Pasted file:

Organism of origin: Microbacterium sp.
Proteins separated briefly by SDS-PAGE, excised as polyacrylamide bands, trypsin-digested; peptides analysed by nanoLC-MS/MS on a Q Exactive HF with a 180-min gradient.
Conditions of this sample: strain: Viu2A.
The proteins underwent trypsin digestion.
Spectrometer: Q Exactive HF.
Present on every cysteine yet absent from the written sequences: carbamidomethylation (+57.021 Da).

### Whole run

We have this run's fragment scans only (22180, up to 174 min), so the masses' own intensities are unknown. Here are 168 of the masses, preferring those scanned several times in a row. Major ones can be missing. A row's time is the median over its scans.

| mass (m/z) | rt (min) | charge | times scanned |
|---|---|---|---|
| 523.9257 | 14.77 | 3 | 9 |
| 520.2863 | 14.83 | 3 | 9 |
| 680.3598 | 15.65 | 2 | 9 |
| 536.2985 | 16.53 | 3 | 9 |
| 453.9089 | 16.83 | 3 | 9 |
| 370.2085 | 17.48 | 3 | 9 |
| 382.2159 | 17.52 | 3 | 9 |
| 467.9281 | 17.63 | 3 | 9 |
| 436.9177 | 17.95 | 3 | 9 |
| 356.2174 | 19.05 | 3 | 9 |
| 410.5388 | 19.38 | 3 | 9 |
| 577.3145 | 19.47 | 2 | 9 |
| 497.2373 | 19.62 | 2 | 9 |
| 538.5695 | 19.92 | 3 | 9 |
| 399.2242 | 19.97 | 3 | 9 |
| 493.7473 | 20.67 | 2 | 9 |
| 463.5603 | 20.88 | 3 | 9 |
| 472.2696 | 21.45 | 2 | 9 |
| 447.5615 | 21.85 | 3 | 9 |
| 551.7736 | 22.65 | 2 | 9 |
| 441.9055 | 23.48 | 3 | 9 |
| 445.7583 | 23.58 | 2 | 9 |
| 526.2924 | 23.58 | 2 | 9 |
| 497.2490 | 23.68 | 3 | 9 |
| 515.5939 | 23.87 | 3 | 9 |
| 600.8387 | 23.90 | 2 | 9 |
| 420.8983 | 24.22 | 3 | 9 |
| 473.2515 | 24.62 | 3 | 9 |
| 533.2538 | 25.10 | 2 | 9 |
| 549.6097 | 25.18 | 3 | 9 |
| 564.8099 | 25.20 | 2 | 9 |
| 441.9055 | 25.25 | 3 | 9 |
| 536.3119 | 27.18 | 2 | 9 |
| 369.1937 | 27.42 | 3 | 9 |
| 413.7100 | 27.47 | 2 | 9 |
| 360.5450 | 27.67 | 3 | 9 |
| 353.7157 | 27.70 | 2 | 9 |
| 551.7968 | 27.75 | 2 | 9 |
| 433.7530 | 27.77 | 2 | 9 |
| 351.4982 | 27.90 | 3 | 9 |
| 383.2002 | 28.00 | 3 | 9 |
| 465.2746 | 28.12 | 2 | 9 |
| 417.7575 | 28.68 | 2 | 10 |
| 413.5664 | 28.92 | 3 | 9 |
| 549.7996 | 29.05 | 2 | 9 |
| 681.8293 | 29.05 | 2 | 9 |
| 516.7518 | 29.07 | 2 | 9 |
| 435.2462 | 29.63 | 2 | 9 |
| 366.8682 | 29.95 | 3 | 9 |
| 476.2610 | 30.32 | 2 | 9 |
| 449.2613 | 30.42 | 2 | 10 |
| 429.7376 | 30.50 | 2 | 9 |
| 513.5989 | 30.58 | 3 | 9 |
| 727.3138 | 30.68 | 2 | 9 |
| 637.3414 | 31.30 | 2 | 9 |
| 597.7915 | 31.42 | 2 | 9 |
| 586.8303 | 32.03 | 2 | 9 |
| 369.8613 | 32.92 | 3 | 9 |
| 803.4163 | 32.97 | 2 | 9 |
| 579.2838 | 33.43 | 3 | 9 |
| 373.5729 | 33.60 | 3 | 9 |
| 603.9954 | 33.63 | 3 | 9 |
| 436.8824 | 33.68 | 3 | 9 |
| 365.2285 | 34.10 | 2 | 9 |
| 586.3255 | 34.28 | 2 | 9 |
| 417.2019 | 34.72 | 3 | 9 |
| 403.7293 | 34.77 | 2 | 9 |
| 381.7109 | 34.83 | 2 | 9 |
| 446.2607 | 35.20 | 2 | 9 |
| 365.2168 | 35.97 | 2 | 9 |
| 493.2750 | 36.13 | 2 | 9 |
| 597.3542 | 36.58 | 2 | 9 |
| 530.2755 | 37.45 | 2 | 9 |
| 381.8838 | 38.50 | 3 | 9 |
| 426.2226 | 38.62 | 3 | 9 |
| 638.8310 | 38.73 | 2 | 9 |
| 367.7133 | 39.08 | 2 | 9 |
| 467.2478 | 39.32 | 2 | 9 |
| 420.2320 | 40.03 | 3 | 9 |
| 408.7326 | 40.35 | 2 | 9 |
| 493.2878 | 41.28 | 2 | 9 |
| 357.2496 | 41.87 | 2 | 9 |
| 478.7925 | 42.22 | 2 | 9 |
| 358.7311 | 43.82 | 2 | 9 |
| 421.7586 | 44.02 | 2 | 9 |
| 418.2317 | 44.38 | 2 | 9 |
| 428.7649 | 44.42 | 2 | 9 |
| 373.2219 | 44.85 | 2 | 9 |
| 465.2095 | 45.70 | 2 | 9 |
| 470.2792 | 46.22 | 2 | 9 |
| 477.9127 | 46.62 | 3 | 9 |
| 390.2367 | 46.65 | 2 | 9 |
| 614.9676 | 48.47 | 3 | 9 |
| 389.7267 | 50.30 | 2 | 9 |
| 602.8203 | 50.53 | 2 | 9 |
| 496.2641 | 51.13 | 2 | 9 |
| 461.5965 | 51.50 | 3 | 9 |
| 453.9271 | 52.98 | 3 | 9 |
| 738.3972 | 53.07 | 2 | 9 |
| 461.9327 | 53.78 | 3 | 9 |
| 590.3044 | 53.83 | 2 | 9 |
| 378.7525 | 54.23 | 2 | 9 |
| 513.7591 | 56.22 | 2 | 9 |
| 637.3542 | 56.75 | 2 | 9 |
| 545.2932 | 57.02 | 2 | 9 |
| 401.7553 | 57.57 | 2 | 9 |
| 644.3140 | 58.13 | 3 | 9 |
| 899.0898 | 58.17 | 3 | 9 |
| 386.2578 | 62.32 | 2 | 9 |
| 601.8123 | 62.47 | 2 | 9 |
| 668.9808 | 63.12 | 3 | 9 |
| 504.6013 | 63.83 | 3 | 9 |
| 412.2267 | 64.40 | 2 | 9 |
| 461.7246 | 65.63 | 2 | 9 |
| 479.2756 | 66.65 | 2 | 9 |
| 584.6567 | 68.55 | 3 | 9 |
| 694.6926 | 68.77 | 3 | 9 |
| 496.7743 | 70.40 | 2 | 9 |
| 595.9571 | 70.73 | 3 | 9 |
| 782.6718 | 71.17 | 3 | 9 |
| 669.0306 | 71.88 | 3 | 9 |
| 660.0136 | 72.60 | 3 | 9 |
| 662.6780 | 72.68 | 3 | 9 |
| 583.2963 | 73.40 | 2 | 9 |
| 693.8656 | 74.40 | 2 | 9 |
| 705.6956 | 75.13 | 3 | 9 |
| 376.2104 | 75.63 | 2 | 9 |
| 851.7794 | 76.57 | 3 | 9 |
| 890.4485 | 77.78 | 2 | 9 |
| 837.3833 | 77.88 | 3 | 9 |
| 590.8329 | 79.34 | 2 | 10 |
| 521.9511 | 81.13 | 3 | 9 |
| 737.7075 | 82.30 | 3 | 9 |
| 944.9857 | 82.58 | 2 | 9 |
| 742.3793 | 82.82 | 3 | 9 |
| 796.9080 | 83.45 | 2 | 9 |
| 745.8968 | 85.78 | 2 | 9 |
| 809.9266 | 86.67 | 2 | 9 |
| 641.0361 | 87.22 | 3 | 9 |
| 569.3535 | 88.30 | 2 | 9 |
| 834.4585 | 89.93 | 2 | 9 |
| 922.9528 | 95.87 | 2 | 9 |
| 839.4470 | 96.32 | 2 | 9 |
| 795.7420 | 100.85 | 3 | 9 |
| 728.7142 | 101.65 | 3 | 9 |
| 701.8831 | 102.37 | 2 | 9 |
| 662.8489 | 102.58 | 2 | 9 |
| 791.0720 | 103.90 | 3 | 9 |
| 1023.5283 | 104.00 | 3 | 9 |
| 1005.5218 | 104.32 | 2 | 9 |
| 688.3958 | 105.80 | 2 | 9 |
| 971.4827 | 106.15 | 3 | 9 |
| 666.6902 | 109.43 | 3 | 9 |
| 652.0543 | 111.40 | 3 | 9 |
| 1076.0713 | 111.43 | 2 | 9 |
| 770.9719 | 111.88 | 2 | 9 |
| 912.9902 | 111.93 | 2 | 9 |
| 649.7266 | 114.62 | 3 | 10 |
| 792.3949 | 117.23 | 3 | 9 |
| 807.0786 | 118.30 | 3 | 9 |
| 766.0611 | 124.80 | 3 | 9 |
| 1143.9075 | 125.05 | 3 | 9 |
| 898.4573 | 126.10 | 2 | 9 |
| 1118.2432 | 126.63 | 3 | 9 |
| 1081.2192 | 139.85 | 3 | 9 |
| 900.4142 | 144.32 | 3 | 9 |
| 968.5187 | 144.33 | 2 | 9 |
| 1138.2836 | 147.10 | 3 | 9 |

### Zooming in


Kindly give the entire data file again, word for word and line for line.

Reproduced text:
Organism of origin: Microbacterium sp.
Proteins separated briefly by SDS-PAGE, excised as polyacrylamide bands, trypsin-digested; peptides analysed by nanoLC-MS/MS on a Q Exactive HF with a 180-min gradient.
Conditions of this sample: strain: Viu2A.
The proteins underwent trypsin digestion.
Spectrometer: Q Exactive HF.
Present on every cysteine yet absent from the written sequences: carbamidomethylation (+57.021 Da).

### Whole run

We have this run's fragment scans only (22180, up to 174 min), so the masses' own intensities are unknown. Here are 168 of the masses, preferring those scanned several times in a row. Major ones can be missing. A row's time is the median over its scans.

| mass (m/z) | rt (min) | charge | times scanned |
|---|---|---|---|
| 523.9257 | 14.77 | 3 | 9 |
| 520.2863 | 14.83 | 3 | 9 |
| 680.3598 | 15.65 | 2 | 9 |
| 536.2985 | 16.53 | 3 | 9 |
| 453.9089 | 16.83 | 3 | 9 |
| 370.2085 | 17.48 | 3 | 9 |
| 382.2159 | 17.52 | 3 | 9 |
| 467.9281 | 17.63 | 3 | 9 |
| 436.9177 | 17.95 | 3 | 9 |
| 356.2174 | 19.05 | 3 | 9 |
| 410.5388 | 19.38 | 3 | 9 |
| 577.3145 | 19.47 | 2 | 9 |
| 497.2373 | 19.62 | 2 | 9 |
| 538.5695 | 19.92 | 3 | 9 |
| 399.2242 | 19.97 | 3 | 9 |
| 493.7473 | 20.67 | 2 | 9 |
| 463.5603 | 20.88 | 3 | 9 |
| 472.2696 | 21.45 | 2 | 9 |
| 447.5615 | 21.85 | 3 | 9 |
| 551.7736 | 22.65 | 2 | 9 |
| 441.9055 | 23.48 | 3 | 9 |
| 445.7583 | 23.58 | 2 | 9 |
| 526.2924 | 23.58 | 2 | 9 |
| 497.2490 | 23.68 | 3 | 9 |
| 515.5939 | 23.87 | 3 | 9 |
| 600.8387 | 23.90 | 2 | 9 |
| 420.8983 | 24.22 | 3 | 9 |
| 473.2515 | 24.62 | 3 | 9 |
| 533.2538 | 25.10 | 2 | 9 |
| 549.6097 | 25.18 | 3 | 9 |
| 564.8099 | 25.20 | 2 | 9 |
| 441.9055 | 25.25 | 3 | 9 |
| 536.3119 | 27.18 | 2 | 9 |
| 369.1937 | 27.42 | 3 | 9 |
| 413.7100 | 27.47 | 2 | 9 |
| 360.5450 | 27.67 | 3 | 9 |
| 353.7157 | 27.70 | 2 | 9 |
| 551.7968 | 27.75 | 2 | 9 |
| 433.7530 | 27.77 | 2 | 9 |
| 351.4982 | 27.90 | 3 | 9 |
| 383.2002 | 28.00 | 3 | 9 |
| 465.2746 | 28.12 | 2 | 9 |
| 417.7575 | 28.68 | 2 | 10 |
| 413.5664 | 28.92 | 3 | 9 |
| 549.7996 | 29.05 | 2 | 9 |
| 681.8293 | 29.05 | 2 | 9 |
| 516.7518 | 29.07 | 2 | 9 |
| 435.2462 | 29.63 | 2 | 9 |
| 366.8682 | 29.95 | 3 | 9 |
| 476.2610 | 30.32 | 2 | 9 |
| 449.2613 | 30.42 | 2 | 10 |
| 429.7376 | 30.50 | 2 | 9 |
| 513.5989 | 30.58 | 3 | 9 |
| 727.3138 | 30.68 | 2 | 9 |
| 637.3414 | 31.30 | 2 | 9 |
| 597.7915 | 31.42 | 2 | 9 |
| 586.8303 | 32.03 | 2 | 9 |
| 369.8613 | 32.92 | 3 | 9 |
| 803.4163 | 32.97 | 2 | 9 |
| 579.2838 | 33.43 | 3 | 9 |
| 373.5729 | 33.60 | 3 | 9 |
| 603.9954 | 33.63 | 3 | 9 |
| 436.8824 | 33.68 | 3 | 9 |
| 365.2285 | 34.10 | 2 | 9 |
| 586.3255 | 34.28 | 2 | 9 |
| 417.2019 | 34.72 | 3 | 9 |
| 403.7293 | 34.77 | 2 | 9 |
| 381.7109 | 34.83 | 2 | 9 |
| 446.2607 | 35.20 | 2 | 9 |
| 365.2168 | 35.97 | 2 | 9 |
| 493.2750 | 36.13 | 2 | 9 |
| 597.3542 | 36.58 | 2 | 9 |
| 530.2755 | 37.45 | 2 | 9 |
| 381.8838 | 38.50 | 3 | 9 |
| 426.2226 | 38.62 | 3 | 9 |
| 638.8310 | 38.73 | 2 | 9 |
| 367.7133 | 39.08 | 2 | 9 |
| 467.2478 | 39.32 | 2 | 9 |
| 420.2320 | 40.03 | 3 | 9 |
| 408.7326 | 40.35 | 2 | 9 |
| 493.2878 | 41.28 | 2 | 9 |
| 357.2496 | 41.87 | 2 | 9 |
| 478.7925 | 42.22 | 2 | 9 |
| 358.7311 | 43.82 | 2 | 9 |
| 421.7586 | 44.02 | 2 | 9 |
| 418.2317 | 44.38 | 2 | 9 |
| 428.7649 | 44.42 | 2 | 9 |
| 373.2219 | 44.85 | 2 | 9 |
| 465.2095 | 45.70 | 2 | 9 |
| 470.2792 | 46.22 | 2 | 9 |
| 477.9127 | 46.62 | 3 | 9 |
| 390.2367 | 46.65 | 2 | 9 |
| 614.9676 | 48.47 | 3 | 9 |
| 389.7267 | 50.30 | 2 | 9 |
| 602.8203 | 50.53 | 2 | 9 |
| 496.2641 | 51.13 | 2 | 9 |
| 461.5965 | 51.50 | 3 | 9 |
| 453.9271 | 52.98 | 3 | 9 |
| 738.3972 | 53.07 | 2 | 9 |
| 461.9327 | 53.78 | 3 | 9 |
| 590.3044 | 53.83 | 2 | 9 |
| 378.7525 | 54.23 | 2 | 9 |
| 513.7591 | 56.22 | 2 | 9 |
| 637.3542 | 56.75 | 2 | 9 |
| 545.2932 | 57.02 | 2 | 9 |
| 401.7553 | 57.57 | 2 | 9 |
| 644.3140 | 58.13 | 3 | 9 |
| 899.0898 | 58.17 | 3 | 9 |
| 386.2578 | 62.32 | 2 | 9 |
| 601.8123 | 62.47 | 2 | 9 |
| 668.9808 | 63.12 | 3 | 9 |
| 504.6013 | 63.83 | 3 | 9 |
| 412.2267 | 64.40 | 2 | 9 |
| 461.7246 | 65.63 | 2 | 9 |
| 479.2756 | 66.65 | 2 | 9 |
| 584.6567 | 68.55 | 3 | 9 |
| 694.6926 | 68.77 | 3 | 9 |
| 496.7743 | 70.40 | 2 | 9 |
| 595.9571 | 70.73 | 3 | 9 |
| 782.6718 | 71.17 | 3 | 9 |
| 669.0306 | 71.88 | 3 | 9 |
| 660.0136 | 72.60 | 3 | 9 |
| 662.6780 | 72.68 | 3 | 9 |
| 583.2963 | 73.40 | 2 | 9 |
| 693.8656 | 74.40 | 2 | 9 |
| 705.6956 | 75.13 | 3 | 9 |
| 376.2104 | 75.63 | 2 | 9 |
| 851.7794 | 76.57 | 3 | 9 |
| 890.4485 | 77.78 | 2 | 9 |
| 837.3833 | 77.88 | 3 | 9 |
| 590.8329 | 79.34 | 2 | 10 |
| 521.9511 | 81.13 | 3 | 9 |
| 737.7075 | 82.30 | 3 | 9 |
| 944.9857 | 82.58 | 2 | 9 |
| 742.3793 | 82.82 | 3 | 9 |
| 796.9080 | 83.45 | 2 | 9 |
| 745.8968 | 85.78 | 2 | 9 |
| 809.9266 | 86.67 | 2 | 9 |
| 641.0361 | 87.22 | 3 | 9 |
| 569.3535 | 88.30 | 2 | 9 |
| 834.4585 | 89.93 | 2 | 9 |
| 922.9528 | 95.87 | 2 | 9 |
| 839.4470 | 96.32 | 2 | 9 |
| 795.7420 | 100.85 | 3 | 9 |
| 728.7142 | 101.65 | 3 | 9 |
| 701.8831 | 102.37 | 2 | 9 |
| 662.8489 | 102.58 | 2 | 9 |
| 791.0720 | 103.90 | 3 | 9 |
| 1023.5283 | 104.00 | 3 | 9 |
| 1005.5218 | 104.32 | 2 | 9 |
| 688.3958 | 105.80 | 2 | 9 |
| 971.4827 | 106.15 | 3 | 9 |
| 666.6902 | 109.43 | 3 | 9 |
| 652.0543 | 111.40 | 3 | 9 |
| 1076.0713 | 111.43 | 2 | 9 |
| 770.9719 | 111.88 | 2 | 9 |
| 912.9902 | 111.93 | 2 | 9 |
| 649.7266 | 114.62 | 3 | 10 |
| 792.3949 | 117.23 | 3 | 9 |
| 807.0786 | 118.30 | 3 | 9 |
| 766.0611 | 124.80 | 3 | 9 |
| 1143.9075 | 125.05 | 3 | 9 |
| 898.4573 | 126.10 | 2 | 9 |
| 1118.2432 | 126.63 | 3 | 9 |
| 1081.2192 | 139.85 | 3 | 9 |
| 900.4142 | 144.32 | 3 | 9 |
| 968.5187 | 144.33 | 2 | 9 |
| 1138.2836 | 147.10 | 3 | 9 |

### Zooming in